I’m tempted to just write that Vladimir Putin is the world’s most delusional and deranged prick (the deadly kind) and leave it at that. But it’s not enough. I do not want to be witness to a potential world war in my lifetime. There are some who say that Russia invading Ukraine doesn’t affect us here in the Philippines, but we need to change the mindset that what happens to one nation doesn’t affect another in the world. Even looking at it through both realist and liberalist theory lenses, we cannot deny that we are all interconnected–consequences will reach us like ripple effects of a tsunami. How will it affect us? Any major geopolitical conflict leads to spikes in oil prices in the world market. We aren’t a major player so we follow global market prices. An increase in oil prices is followed by an increase in the prices of basic goods and services. Low-income consumers especially from third world countries like the Philippines will feel the effects the hardest. That’s just one of the more immediate effects. Chaos also breeds opportunists. It’s a given that China and North Korea (both nations notorious for being backed by Russia as well) have their own agendas for expansion–it’s not impossible for China and North Korea to enact any ideas to make an aggressive move on their targeted Asian neighbors. Taiwan is an obvious first target of China given its history of China not acknowledging its independence. But taking into account China’s outright rejection of honoring the arbitral ruling favoring the Philippines in the West Philippine Sea dispute, our country is in a vulnerable position too. As of writing this, China is currently conducting military exercises near Taiwan. Tensions are mounting, and amidst the world’s focus on the conflict in Ukraine, China’s moves are also being monitored closely by the West.

What Putin is doing to Ukraine is not the product of overnight planning. This was years in the making. Back in 2014, when Kremlin pulled off the illegal annexation of Crimea, a shadow was already cast. And suddenly, it wasn’t a matter of “if Russia plans to take Ukraine”, but “when”. It was one of the precursors that led to the invasion and blatant violation of Ukraine’s territorial sovereignty. Ukraine is a free, independent state separate from Russia, but Putin uses force in claiming Ukraine as always having been a part of Russia and justifying the means of the invasion with dangerous lies of cleansing Ukraine of Nazism and NATO influence and by default, saving the Russian people from these “threats”. He’s clearly nuts, but this kind of mindset is dangerous than it is entertaining. Prosecuting Putin and top Russian officials in the ICC (International Criminal Court) may be tricky because of technicalities, but that does not discount what they did as a clear act of aggression and violation of Article 2.4 of the U.N. Charter prohibiting the “use of force against the territorial integrity or political independence of any state”. Countries taking a stand and imposing hard sanctions on Russia, condemning Putin’s actions, and providing arms and financial aid to Ukraine may just be the advantage the Ukrainian government and people need at this time. Our solidarity with Ukraine and against acts of violence and aggression against another nation and its people can tip the scales in favor of justice. We need to be vigilant, firm, and united.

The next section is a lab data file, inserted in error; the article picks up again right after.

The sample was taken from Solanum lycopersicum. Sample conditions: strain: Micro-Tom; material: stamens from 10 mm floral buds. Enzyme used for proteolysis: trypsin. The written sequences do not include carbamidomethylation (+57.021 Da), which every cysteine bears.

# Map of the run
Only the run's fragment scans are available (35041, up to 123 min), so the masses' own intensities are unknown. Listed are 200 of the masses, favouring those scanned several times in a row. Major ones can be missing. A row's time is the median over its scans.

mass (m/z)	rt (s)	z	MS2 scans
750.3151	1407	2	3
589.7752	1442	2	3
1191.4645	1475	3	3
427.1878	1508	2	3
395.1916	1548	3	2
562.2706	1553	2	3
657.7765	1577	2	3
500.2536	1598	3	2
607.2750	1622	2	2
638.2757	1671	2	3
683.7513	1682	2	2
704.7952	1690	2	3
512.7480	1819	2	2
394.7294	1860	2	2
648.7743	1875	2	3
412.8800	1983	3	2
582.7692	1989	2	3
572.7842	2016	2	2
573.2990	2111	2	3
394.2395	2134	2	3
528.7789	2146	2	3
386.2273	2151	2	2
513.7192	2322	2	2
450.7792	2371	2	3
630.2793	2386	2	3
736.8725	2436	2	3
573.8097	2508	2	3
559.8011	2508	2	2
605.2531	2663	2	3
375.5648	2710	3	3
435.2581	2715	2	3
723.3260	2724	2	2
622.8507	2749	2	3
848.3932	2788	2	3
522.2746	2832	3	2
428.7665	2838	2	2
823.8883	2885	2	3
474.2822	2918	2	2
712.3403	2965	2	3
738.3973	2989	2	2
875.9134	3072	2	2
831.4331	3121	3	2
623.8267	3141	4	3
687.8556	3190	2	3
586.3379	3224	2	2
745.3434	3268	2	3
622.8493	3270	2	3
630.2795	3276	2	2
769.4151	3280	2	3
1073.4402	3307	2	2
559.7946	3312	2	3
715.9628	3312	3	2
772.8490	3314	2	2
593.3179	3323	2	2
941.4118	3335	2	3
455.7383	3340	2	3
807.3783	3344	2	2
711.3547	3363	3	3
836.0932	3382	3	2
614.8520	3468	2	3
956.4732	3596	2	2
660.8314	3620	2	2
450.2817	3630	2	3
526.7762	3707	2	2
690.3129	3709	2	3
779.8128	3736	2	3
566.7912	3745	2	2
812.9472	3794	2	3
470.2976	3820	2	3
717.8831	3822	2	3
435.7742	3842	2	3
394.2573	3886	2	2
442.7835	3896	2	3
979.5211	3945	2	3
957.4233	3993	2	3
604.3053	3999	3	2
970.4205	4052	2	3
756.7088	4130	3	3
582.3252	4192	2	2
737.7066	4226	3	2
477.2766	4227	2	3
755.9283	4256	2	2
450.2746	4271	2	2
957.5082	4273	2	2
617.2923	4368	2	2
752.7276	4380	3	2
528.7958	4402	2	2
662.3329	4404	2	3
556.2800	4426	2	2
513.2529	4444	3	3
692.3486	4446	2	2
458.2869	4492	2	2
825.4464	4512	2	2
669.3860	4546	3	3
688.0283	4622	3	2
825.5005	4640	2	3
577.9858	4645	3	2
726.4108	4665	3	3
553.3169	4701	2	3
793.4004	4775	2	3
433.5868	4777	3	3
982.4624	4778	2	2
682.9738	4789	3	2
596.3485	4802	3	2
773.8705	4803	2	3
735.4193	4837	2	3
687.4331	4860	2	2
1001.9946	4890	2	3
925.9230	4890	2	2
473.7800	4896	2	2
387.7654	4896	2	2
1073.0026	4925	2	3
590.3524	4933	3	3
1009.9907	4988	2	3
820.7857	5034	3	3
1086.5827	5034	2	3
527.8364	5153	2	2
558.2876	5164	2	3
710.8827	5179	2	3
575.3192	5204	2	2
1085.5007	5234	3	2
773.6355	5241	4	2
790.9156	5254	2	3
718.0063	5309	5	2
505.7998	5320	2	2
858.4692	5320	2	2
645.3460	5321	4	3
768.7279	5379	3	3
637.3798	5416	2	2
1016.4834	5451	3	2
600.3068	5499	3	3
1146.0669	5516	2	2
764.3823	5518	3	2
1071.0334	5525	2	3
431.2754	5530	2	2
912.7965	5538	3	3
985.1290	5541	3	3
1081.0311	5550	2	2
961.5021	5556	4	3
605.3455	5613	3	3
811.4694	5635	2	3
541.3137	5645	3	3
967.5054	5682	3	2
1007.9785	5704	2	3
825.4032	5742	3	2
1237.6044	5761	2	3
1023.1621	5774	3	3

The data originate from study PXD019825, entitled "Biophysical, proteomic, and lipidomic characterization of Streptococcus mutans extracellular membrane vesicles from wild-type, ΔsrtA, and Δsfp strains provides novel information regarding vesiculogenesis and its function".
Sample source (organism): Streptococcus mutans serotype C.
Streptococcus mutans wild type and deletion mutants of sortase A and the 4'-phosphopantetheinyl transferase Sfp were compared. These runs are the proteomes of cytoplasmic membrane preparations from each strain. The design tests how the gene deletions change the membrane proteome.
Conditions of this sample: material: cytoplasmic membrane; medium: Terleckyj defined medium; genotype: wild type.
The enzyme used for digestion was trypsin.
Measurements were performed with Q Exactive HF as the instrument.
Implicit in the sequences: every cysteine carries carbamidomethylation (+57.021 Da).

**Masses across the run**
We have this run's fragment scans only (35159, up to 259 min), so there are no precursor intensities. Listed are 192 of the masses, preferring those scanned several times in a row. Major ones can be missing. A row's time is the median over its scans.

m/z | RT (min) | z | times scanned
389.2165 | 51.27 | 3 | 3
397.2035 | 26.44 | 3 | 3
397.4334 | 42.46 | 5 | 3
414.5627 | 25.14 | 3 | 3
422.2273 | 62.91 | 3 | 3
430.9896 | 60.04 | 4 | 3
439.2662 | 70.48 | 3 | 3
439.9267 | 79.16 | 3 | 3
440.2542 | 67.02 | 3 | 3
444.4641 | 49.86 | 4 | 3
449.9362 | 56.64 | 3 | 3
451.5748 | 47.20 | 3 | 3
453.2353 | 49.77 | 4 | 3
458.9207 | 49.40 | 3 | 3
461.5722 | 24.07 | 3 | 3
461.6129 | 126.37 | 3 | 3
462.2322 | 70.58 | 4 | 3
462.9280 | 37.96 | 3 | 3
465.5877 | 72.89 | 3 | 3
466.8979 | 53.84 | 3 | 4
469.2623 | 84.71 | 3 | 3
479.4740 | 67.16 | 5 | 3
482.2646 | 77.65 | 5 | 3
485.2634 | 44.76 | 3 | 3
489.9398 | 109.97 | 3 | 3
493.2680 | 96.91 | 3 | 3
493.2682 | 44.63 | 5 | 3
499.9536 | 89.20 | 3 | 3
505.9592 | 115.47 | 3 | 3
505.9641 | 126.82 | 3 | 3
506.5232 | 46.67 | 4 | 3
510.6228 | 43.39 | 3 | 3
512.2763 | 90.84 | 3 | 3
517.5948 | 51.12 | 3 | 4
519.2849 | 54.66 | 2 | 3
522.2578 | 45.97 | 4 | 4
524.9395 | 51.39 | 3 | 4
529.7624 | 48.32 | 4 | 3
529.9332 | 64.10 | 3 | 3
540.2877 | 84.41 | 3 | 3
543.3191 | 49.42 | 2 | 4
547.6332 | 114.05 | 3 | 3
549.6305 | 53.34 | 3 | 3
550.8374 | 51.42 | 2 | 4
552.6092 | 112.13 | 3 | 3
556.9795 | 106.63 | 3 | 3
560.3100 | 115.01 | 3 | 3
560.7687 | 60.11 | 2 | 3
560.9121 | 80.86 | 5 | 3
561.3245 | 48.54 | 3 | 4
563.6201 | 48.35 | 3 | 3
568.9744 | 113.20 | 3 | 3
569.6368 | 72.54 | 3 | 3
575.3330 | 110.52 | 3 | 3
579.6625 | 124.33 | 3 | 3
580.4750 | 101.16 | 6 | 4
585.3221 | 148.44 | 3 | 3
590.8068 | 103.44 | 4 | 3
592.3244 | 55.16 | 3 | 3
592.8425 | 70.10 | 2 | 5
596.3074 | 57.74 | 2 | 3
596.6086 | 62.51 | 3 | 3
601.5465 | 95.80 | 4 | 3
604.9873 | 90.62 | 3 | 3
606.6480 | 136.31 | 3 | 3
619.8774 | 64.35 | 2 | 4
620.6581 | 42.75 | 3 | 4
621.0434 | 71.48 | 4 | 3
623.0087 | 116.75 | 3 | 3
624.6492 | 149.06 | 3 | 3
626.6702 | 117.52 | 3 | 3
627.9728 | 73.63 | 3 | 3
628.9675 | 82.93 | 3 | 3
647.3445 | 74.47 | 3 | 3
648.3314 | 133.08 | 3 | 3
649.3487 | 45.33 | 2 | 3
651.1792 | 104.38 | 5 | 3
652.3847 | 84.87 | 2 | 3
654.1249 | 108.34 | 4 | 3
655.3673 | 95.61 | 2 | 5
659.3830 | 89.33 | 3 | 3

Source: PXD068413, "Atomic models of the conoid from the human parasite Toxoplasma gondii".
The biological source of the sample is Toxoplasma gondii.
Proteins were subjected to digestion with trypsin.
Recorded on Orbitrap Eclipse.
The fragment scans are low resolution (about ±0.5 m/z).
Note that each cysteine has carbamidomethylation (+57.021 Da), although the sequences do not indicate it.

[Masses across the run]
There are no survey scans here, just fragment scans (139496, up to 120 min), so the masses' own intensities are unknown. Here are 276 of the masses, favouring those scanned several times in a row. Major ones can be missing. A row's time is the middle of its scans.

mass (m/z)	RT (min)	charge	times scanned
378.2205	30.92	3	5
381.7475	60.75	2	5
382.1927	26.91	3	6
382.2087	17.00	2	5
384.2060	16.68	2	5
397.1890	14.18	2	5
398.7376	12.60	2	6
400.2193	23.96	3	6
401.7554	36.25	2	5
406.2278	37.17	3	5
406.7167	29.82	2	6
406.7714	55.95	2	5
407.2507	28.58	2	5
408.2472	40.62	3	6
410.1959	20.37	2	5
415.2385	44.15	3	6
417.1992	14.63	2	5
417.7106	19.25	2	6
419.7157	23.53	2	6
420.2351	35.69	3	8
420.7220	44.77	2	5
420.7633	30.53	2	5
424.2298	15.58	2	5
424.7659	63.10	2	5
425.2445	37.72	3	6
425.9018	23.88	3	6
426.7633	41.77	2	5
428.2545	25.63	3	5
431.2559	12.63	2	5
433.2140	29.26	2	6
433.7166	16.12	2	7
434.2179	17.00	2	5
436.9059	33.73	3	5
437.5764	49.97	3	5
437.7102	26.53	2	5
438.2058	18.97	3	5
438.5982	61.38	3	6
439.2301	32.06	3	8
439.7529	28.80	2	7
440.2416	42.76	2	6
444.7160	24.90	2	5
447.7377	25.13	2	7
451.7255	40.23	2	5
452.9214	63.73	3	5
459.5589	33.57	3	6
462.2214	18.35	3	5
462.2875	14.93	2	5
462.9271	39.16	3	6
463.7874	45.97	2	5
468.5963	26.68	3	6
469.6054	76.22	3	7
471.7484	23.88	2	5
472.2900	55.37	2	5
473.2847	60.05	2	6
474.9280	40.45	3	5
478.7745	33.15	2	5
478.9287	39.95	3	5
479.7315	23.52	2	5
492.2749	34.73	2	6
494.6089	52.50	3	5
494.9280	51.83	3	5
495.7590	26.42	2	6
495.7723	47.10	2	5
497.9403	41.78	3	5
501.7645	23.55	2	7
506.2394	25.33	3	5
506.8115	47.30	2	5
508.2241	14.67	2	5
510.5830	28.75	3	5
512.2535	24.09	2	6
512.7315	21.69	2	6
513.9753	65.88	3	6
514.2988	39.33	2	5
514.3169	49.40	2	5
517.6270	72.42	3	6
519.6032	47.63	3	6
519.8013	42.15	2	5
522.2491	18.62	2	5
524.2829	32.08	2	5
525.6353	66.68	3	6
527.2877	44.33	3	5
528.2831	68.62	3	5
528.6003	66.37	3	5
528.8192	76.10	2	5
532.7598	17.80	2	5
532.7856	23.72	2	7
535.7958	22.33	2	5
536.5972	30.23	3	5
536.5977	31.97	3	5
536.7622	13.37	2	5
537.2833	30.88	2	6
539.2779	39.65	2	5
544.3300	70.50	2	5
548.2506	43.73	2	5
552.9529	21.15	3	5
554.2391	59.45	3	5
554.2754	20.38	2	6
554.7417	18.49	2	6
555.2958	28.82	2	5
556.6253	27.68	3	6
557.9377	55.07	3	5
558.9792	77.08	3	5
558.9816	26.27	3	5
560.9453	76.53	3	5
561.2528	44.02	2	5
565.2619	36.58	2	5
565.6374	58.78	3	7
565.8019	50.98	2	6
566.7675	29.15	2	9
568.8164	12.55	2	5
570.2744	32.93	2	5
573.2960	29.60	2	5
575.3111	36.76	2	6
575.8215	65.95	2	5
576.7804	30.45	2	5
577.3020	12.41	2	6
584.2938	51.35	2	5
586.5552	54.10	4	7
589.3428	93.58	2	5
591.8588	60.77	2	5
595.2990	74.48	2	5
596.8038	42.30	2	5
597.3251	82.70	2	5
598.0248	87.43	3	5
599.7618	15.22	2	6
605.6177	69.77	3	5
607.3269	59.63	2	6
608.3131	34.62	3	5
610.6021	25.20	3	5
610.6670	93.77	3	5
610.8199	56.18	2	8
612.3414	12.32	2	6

If there’s anything the current world situation has taught me is that we can never go back to what we perceived as normal–the way things were–and on a grander scale, we can’t go back to the old world order. They don’t and would not work at present anymore if we want to move forward, improve our lives, and enact changes for the greater good.

I am reminded of the evergreen Spiderman wisdom, “With great power comes great responsibility.” It is us–the people, who have the power and it is time we reclaim it. We cannot afford to be bystanders and on the fence anymore. Human lives are the cost of inaction, indecision, turning a blind eye on what’s happening. We need to make a stand. Making a stand means we do not condone this injustice happening to another and to us as well.

Make a stand for giving a voice to and upholding freedom, equality, individuality and interconnectedness, sovereignty, human rights. Not just for the people of Ukraine, but starting most of all, in our home turf.



“Tyranny, we must never forget, begins with the destruction of the truth.” — Bill Clinton

This year marks the 36th anniversary of the EDSA People Power Revolution. And sometimes I forget we share the same age. I am what boomers would call an “EDSA baby”.

As someone who was only days old during the pivotal final days of the Marcos regime, I don’t have firsthand experiences and memories of what it was like. But every time I hear the song Magkaisa, I’m overcome with goosebumps and I feel as if I was there–alongside the nuns linked arm in arm, rosaries dangling along their wrists. I was there with the soldiers who stepped out of the tanks, the activists, the high-ranking elite officials who had a change of heart at the last minute, ordinary Filipino citizens waving yellow flags and holding “Marcos Suko Na” placards. I was there in spirit and empathize with what it meant for the country, for the ordinary Filipino.